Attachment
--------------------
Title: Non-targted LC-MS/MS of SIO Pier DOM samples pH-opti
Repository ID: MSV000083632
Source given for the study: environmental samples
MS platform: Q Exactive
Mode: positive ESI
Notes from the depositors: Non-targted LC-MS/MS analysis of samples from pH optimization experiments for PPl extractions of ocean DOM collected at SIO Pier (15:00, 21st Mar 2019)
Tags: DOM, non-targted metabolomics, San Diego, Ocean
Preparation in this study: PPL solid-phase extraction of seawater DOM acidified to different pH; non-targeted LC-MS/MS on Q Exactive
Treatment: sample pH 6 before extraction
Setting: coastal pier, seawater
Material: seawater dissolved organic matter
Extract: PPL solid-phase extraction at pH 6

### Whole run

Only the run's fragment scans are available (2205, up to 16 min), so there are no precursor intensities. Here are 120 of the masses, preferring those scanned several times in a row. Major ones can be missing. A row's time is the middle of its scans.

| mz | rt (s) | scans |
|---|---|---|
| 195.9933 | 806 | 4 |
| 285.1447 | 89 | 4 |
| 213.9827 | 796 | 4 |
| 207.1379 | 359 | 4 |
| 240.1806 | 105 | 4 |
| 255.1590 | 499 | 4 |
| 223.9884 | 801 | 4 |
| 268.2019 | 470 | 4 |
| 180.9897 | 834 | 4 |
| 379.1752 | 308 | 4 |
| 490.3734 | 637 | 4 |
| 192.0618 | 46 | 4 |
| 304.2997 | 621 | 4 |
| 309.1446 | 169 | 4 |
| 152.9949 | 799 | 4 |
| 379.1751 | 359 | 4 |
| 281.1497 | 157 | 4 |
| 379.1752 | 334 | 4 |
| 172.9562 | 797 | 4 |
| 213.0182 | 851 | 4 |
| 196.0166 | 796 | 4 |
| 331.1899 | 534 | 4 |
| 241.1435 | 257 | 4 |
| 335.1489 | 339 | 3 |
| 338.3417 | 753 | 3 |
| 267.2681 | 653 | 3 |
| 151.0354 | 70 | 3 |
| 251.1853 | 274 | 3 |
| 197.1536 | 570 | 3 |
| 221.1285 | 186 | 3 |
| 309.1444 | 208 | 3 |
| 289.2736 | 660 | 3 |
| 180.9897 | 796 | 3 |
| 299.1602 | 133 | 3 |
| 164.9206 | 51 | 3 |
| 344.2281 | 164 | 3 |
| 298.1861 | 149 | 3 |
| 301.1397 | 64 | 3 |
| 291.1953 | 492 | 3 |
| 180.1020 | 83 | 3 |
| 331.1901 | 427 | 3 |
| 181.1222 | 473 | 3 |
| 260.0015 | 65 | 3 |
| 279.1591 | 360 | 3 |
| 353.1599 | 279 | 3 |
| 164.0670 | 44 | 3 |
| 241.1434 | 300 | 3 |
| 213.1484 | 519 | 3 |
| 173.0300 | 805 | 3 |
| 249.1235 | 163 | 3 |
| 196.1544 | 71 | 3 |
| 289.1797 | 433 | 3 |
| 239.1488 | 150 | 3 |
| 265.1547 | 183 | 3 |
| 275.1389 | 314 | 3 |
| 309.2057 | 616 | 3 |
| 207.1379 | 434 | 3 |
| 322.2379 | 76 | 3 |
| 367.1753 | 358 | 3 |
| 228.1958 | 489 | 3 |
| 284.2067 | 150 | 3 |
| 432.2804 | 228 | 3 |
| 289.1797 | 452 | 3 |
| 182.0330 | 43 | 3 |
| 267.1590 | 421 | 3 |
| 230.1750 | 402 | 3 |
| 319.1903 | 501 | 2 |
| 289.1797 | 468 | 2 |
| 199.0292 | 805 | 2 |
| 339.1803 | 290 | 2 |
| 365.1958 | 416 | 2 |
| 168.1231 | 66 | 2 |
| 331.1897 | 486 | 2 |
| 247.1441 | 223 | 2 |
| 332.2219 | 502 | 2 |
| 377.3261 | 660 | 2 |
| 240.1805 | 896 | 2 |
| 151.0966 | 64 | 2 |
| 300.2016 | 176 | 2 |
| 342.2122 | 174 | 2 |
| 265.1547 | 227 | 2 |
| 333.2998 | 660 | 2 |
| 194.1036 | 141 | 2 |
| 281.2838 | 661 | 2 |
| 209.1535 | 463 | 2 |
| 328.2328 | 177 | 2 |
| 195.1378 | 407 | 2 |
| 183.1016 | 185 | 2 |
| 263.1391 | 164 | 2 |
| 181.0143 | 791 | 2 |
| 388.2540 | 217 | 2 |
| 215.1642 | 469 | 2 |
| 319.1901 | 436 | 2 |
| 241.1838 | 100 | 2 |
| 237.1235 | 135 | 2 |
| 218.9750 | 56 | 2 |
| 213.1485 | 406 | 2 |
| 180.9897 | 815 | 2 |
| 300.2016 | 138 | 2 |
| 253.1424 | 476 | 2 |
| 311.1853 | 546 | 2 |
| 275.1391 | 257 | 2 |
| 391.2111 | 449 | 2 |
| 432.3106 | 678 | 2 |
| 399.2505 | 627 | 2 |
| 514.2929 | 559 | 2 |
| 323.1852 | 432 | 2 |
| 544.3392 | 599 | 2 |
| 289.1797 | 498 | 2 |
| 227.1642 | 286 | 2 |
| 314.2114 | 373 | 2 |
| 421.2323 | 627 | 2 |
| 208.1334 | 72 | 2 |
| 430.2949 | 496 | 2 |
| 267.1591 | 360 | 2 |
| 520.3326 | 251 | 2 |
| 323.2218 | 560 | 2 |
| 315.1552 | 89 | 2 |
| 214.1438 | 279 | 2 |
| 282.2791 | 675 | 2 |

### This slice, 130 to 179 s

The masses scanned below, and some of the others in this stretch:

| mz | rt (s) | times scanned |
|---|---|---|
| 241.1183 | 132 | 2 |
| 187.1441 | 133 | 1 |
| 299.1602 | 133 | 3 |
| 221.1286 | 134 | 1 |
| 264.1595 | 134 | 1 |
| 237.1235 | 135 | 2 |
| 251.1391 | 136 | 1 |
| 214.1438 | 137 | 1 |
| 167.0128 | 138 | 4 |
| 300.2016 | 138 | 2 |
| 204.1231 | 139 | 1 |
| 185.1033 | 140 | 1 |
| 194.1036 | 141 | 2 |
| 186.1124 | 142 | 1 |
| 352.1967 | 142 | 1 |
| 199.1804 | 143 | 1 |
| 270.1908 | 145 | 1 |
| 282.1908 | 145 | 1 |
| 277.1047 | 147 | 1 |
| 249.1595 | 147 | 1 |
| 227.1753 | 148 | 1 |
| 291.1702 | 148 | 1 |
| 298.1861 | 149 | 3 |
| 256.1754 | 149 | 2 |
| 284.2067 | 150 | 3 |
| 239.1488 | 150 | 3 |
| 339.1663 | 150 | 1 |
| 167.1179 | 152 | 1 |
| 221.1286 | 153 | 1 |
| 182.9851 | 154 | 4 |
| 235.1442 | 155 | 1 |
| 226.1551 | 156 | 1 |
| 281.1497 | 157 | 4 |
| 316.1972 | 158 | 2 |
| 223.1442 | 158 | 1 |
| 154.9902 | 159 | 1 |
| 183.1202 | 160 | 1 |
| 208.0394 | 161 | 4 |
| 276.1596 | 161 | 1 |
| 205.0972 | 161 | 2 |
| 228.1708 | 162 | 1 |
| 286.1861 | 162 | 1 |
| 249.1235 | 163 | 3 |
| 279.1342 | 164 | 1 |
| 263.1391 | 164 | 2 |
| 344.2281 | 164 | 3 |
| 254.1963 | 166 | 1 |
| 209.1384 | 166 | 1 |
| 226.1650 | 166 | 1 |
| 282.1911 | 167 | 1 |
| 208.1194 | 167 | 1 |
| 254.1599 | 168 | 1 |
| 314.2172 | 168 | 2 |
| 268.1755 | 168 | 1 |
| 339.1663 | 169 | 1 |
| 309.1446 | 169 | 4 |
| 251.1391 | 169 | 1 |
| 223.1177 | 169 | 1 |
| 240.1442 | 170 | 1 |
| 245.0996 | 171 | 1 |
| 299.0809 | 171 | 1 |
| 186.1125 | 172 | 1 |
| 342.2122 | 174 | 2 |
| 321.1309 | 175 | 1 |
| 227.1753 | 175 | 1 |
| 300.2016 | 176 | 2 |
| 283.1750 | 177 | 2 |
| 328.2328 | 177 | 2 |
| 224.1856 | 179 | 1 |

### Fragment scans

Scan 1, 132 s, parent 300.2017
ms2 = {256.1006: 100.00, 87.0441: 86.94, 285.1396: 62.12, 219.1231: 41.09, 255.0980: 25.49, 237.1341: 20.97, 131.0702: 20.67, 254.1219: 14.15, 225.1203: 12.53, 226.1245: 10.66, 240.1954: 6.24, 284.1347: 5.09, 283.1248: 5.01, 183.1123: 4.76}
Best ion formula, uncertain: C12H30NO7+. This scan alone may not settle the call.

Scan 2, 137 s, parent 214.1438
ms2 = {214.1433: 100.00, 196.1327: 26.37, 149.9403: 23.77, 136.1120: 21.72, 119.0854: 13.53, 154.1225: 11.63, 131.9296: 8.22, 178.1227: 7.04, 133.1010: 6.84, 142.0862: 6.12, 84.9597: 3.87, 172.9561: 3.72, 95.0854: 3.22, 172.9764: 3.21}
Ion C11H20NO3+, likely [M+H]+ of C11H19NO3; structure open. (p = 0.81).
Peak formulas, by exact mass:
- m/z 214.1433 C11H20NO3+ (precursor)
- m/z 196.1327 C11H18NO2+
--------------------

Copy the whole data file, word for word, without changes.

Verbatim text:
Title: Non-targted LC-MS/MS of SIO Pier DOM samples pH-opti
Repository ID: MSV000083632
Source given for the study: environmental samples
MS platform: Q Exactive
Mode: positive ESI
Notes from the depositors: Non-targted LC-MS/MS analysis of samples from pH optimization experiments for PPl extractions of ocean DOM collected at SIO Pier (15:00, 21st Mar 2019)
Tags: DOM, non-targted metabolomics, San Diego, Ocean
Preparation in this study: PPL solid-phase extraction of seawater DOM acidified to different pH; non-targeted LC-MS/MS on Q Exactive
Treatment: sample pH 6 before extraction
Setting: coastal pier, seawater
Material: seawater dissolved organic matter
Extract: PPL solid-phase extraction at pH 6

### Whole run

Only the run's fragment scans are available (2205, up to 16 min), so there are no precursor intensities. Here are 120 of the masses, preferring those scanned several times in a row. Major ones can be missing. A row's time is the middle of its scans.

| mz | rt (s) | scans |
|---|---|---|
| 195.9933 | 806 | 4 |
| 285.1447 | 89 | 4 |
| 213.9827 | 796 | 4 |
| 207.1379 | 359 | 4 |
| 240.1806 | 105 | 4 |
| 255.1590 | 499 | 4 |
| 223.9884 | 801 | 4 |
| 268.2019 | 470 | 4 |
| 180.9897 | 834 | 4 |
| 379.1752 | 308 | 4 |
| 490.3734 | 637 | 4 |
| 192.0618 | 46 | 4 |
| 304.2997 | 621 | 4 |
| 309.1446 | 169 | 4 |
| 152.9949 | 799 | 4 |
| 379.1751 | 359 | 4 |
| 281.1497 | 157 | 4 |
| 379.1752 | 334 | 4 |
| 172.9562 | 797 | 4 |
| 213.0182 | 851 | 4 |
| 196.0166 | 796 | 4 |
| 331.1899 | 534 | 4 |
| 241.1435 | 257 | 4 |
| 335.1489 | 339 | 3 |
| 338.3417 | 753 | 3 |
| 267.2681 | 653 | 3 |
| 151.0354 | 70 | 3 |
| 251.1853 | 274 | 3 |
| 197.1536 | 570 | 3 |
| 221.1285 | 186 | 3 |
| 309.1444 | 208 | 3 |
| 289.2736 | 660 | 3 |
| 180.9897 | 796 | 3 |
| 299.1602 | 133 | 3 |
| 164.9206 | 51 | 3 |
| 344.2281 | 164 | 3 |
| 298.1861 | 149 | 3 |
| 301.1397 | 64 | 3 |
| 291.1953 | 492 | 3 |
| 180.1020 | 83 | 3 |
| 331.1901 | 427 | 3 |
| 181.1222 | 473 | 3 |
| 260.0015 | 65 | 3 |
| 279.1591 | 360 | 3 |
| 353.1599 | 279 | 3 |
| 164.0670 | 44 | 3 |
| 241.1434 | 300 | 3 |
| 213.1484 | 519 | 3 |
| 173.0300 | 805 | 3 |
| 249.1235 | 163 | 3 |
| 196.1544 | 71 | 3 |
| 289.1797 | 433 | 3 |
| 239.1488 | 150 | 3 |
| 265.1547 | 183 | 3 |
| 275.1389 | 314 | 3 |
| 309.2057 | 616 | 3 |
| 207.1379 | 434 | 3 |
| 322.2379 | 76 | 3 |
| 367.1753 | 358 | 3 |
| 228.1958 | 489 | 3 |
| 284.2067 | 150 | 3 |
| 432.2804 | 228 | 3 |
| 289.1797 | 452 | 3 |
| 182.0330 | 43 | 3 |
| 267.1590 | 421 | 3 |
| 230.1750 | 402 | 3 |
| 319.1903 | 501 | 2 |
| 289.1797 | 468 | 2 |
| 199.0292 | 805 | 2 |
| 339.1803 | 290 | 2 |
| 365.1958 | 416 | 2 |
| 168.1231 | 66 | 2 |
| 331.1897 | 486 | 2 |
| 247.1441 | 223 | 2 |
| 332.2219 | 502 | 2 |
| 377.3261 | 660 | 2 |
| 240.1805 | 896 | 2 |
| 151.0966 | 64 | 2 |
| 300.2016 | 176 | 2 |
| 342.2122 | 174 | 2 |
| 265.1547 | 227 | 2 |
| 333.2998 | 660 | 2 |
| 194.1036 | 141 | 2 |
| 281.2838 | 661 | 2 |
| 209.1535 | 463 | 2 |
| 328.2328 | 177 | 2 |
| 195.1378 | 407 | 2 |
| 183.1016 | 185 | 2 |
| 263.1391 | 164 | 2 |
| 181.0143 | 791 | 2 |
| 388.2540 | 217 | 2 |
| 215.1642 | 469 | 2 |
| 319.1901 | 436 | 2 |
| 241.1838 | 100 | 2 |
| 237.1235 | 135 | 2 |
| 218.9750 | 56 | 2 |
| 213.1485 | 406 | 2 |
| 180.9897 | 815 | 2 |
| 300.2016 | 138 | 2 |
| 253.1424 | 476 | 2 |
| 311.1853 | 546 | 2 |
| 275.1391 | 257 | 2 |
| 391.2111 | 449 | 2 |
| 432.3106 | 678 | 2 |
| 399.2505 | 627 | 2 |
| 514.2929 | 559 | 2 |
| 323.1852 | 432 | 2 |
| 544.3392 | 599 | 2 |
| 289.1797 | 498 | 2 |
| 227.1642 | 286 | 2 |
| 314.2114 | 373 | 2 |
| 421.2323 | 627 | 2 |
| 208.1334 | 72 | 2 |
| 430.2949 | 496 | 2 |
| 267.1591 | 360 | 2 |
| 520.3326 | 251 | 2 |
| 323.2218 | 560 | 2 |
| 315.1552 | 89 | 2 |
| 214.1438 | 279 | 2 |
| 282.2791 | 675 | 2 |

### This slice, 130 to 179 s

The masses scanned below, and some of the others in this stretch:

| mz | rt (s) | times scanned |
|---|---|---|
| 241.1183 | 132 | 2 |
| 187.1441 | 133 | 1 |
| 299.1602 | 133 | 3 |
| 221.1286 | 134 | 1 |
| 264.1595 | 134 | 1 |
| 237.1235 | 135 | 2 |
| 251.1391 | 136 | 1 |
| 214.1438 | 137 | 1 |
| 167.0128 | 138 | 4 |
| 300.2016 | 138 | 2 |
| 204.1231 | 139 | 1 |
| 185.1033 | 140 | 1 |
| 194.1036 | 141 | 2 |
| 186.1124 | 142 | 1 |
| 352.1967 | 142 | 1 |
| 199.1804 | 143 | 1 |
| 270.1908 | 145 | 1 |
| 282.1908 | 145 | 1 |
| 277.1047 | 147 | 1 |
| 249.1595 | 147 | 1 |
| 227.1753 | 148 | 1 |
| 291.1702 | 148 | 1 |
| 298.1861 | 149 | 3 |
| 256.1754 | 149 | 2 |
| 284.2067 | 150 | 3 |
| 239.1488 | 150 | 3 |
| 339.1663 | 150 | 1 |
| 167.1179 | 152 | 1 |
| 221.1286 | 153 | 1 |
| 182.9851 | 154 | 4 |
| 235.1442 | 155 | 1 |
| 226.1551 | 156 | 1 |
| 281.1497 | 157 | 4 |
| 316.1972 | 158 | 2 |
| 223.1442 | 158 | 1 |
| 154.9902 | 159 | 1 |
| 183.1202 | 160 | 1 |
| 208.0394 | 161 | 4 |
| 276.1596 | 161 | 1 |
| 205.0972 | 161 | 2 |
| 228.1708 | 162 | 1 |
| 286.1861 | 162 | 1 |
| 249.1235 | 163 | 3 |
| 279.1342 | 164 | 1 |
| 263.1391 | 164 | 2 |
| 344.2281 | 164 | 3 |
| 254.1963 | 166 | 1 |
| 209.1384 | 166 | 1 |
| 226.1650 | 166 | 1 |
| 282.1911 | 167 | 1 |
| 208.1194 | 167 | 1 |
| 254.1599 | 168 | 1 |
| 314.2172 | 168 | 2 |
| 268.1755 | 168 | 1 |
| 339.1663 | 169 | 1 |
| 309.1446 | 169 | 4 |
| 251.1391 | 169 | 1 |
| 223.1177 | 169 | 1 |
| 240.1442 | 170 | 1 |
| 245.0996 | 171 | 1 |
| 299.0809 | 171 | 1 |
| 186.1125 | 172 | 1 |
| 342.2122 | 174 | 2 |
| 321.1309 | 175 | 1 |
| 227.1753 | 175 | 1 |
| 300.2016 | 176 | 2 |
| 283.1750 | 177 | 2 |
| 328.2328 | 177 | 2 |
| 224.1856 | 179 | 1 |

### Fragment scans

Scan 1, 132 s, parent 300.2017
ms2 = {256.1006: 100.00, 87.0441: 86.94, 285.1396: 62.12, 219.1231: 41.09, 255.0980: 25.49, 237.1341: 20.97, 131.0702: 20.67, 254.1219: 14.15, 225.1203: 12.53, 226.1245: 10.66, 240.1954: 6.24, 284.1347: 5.09, 283.1248: 5.01, 183.1123: 4.76}
Best ion formula, uncertain: C12H30NO7+. This scan alone may not settle the call.

Scan 2, 137 s, parent 214.1438
ms2 = {214.1433: 100.00, 196.1327: 26.37, 149.9403: 23.77, 136.1120: 21.72, 119.0854: 13.53, 154.1225: 11.63, 131.9296: 8.22, 178.1227: 7.04, 133.1010: 6.84, 142.0862: 6.12, 84.9597: 3.87, 172.9561: 3.72, 95.0854: 3.22, 172.9764: 3.21}
Ion C11H20NO3+, likely [M+H]+ of C11H19NO3; structure open. (p = 0.81).
Peak formulas, by exact mass:
- m/z 214.1433 C11H20NO3+ (precursor)
- m/z 196.1327 C11H18NO2+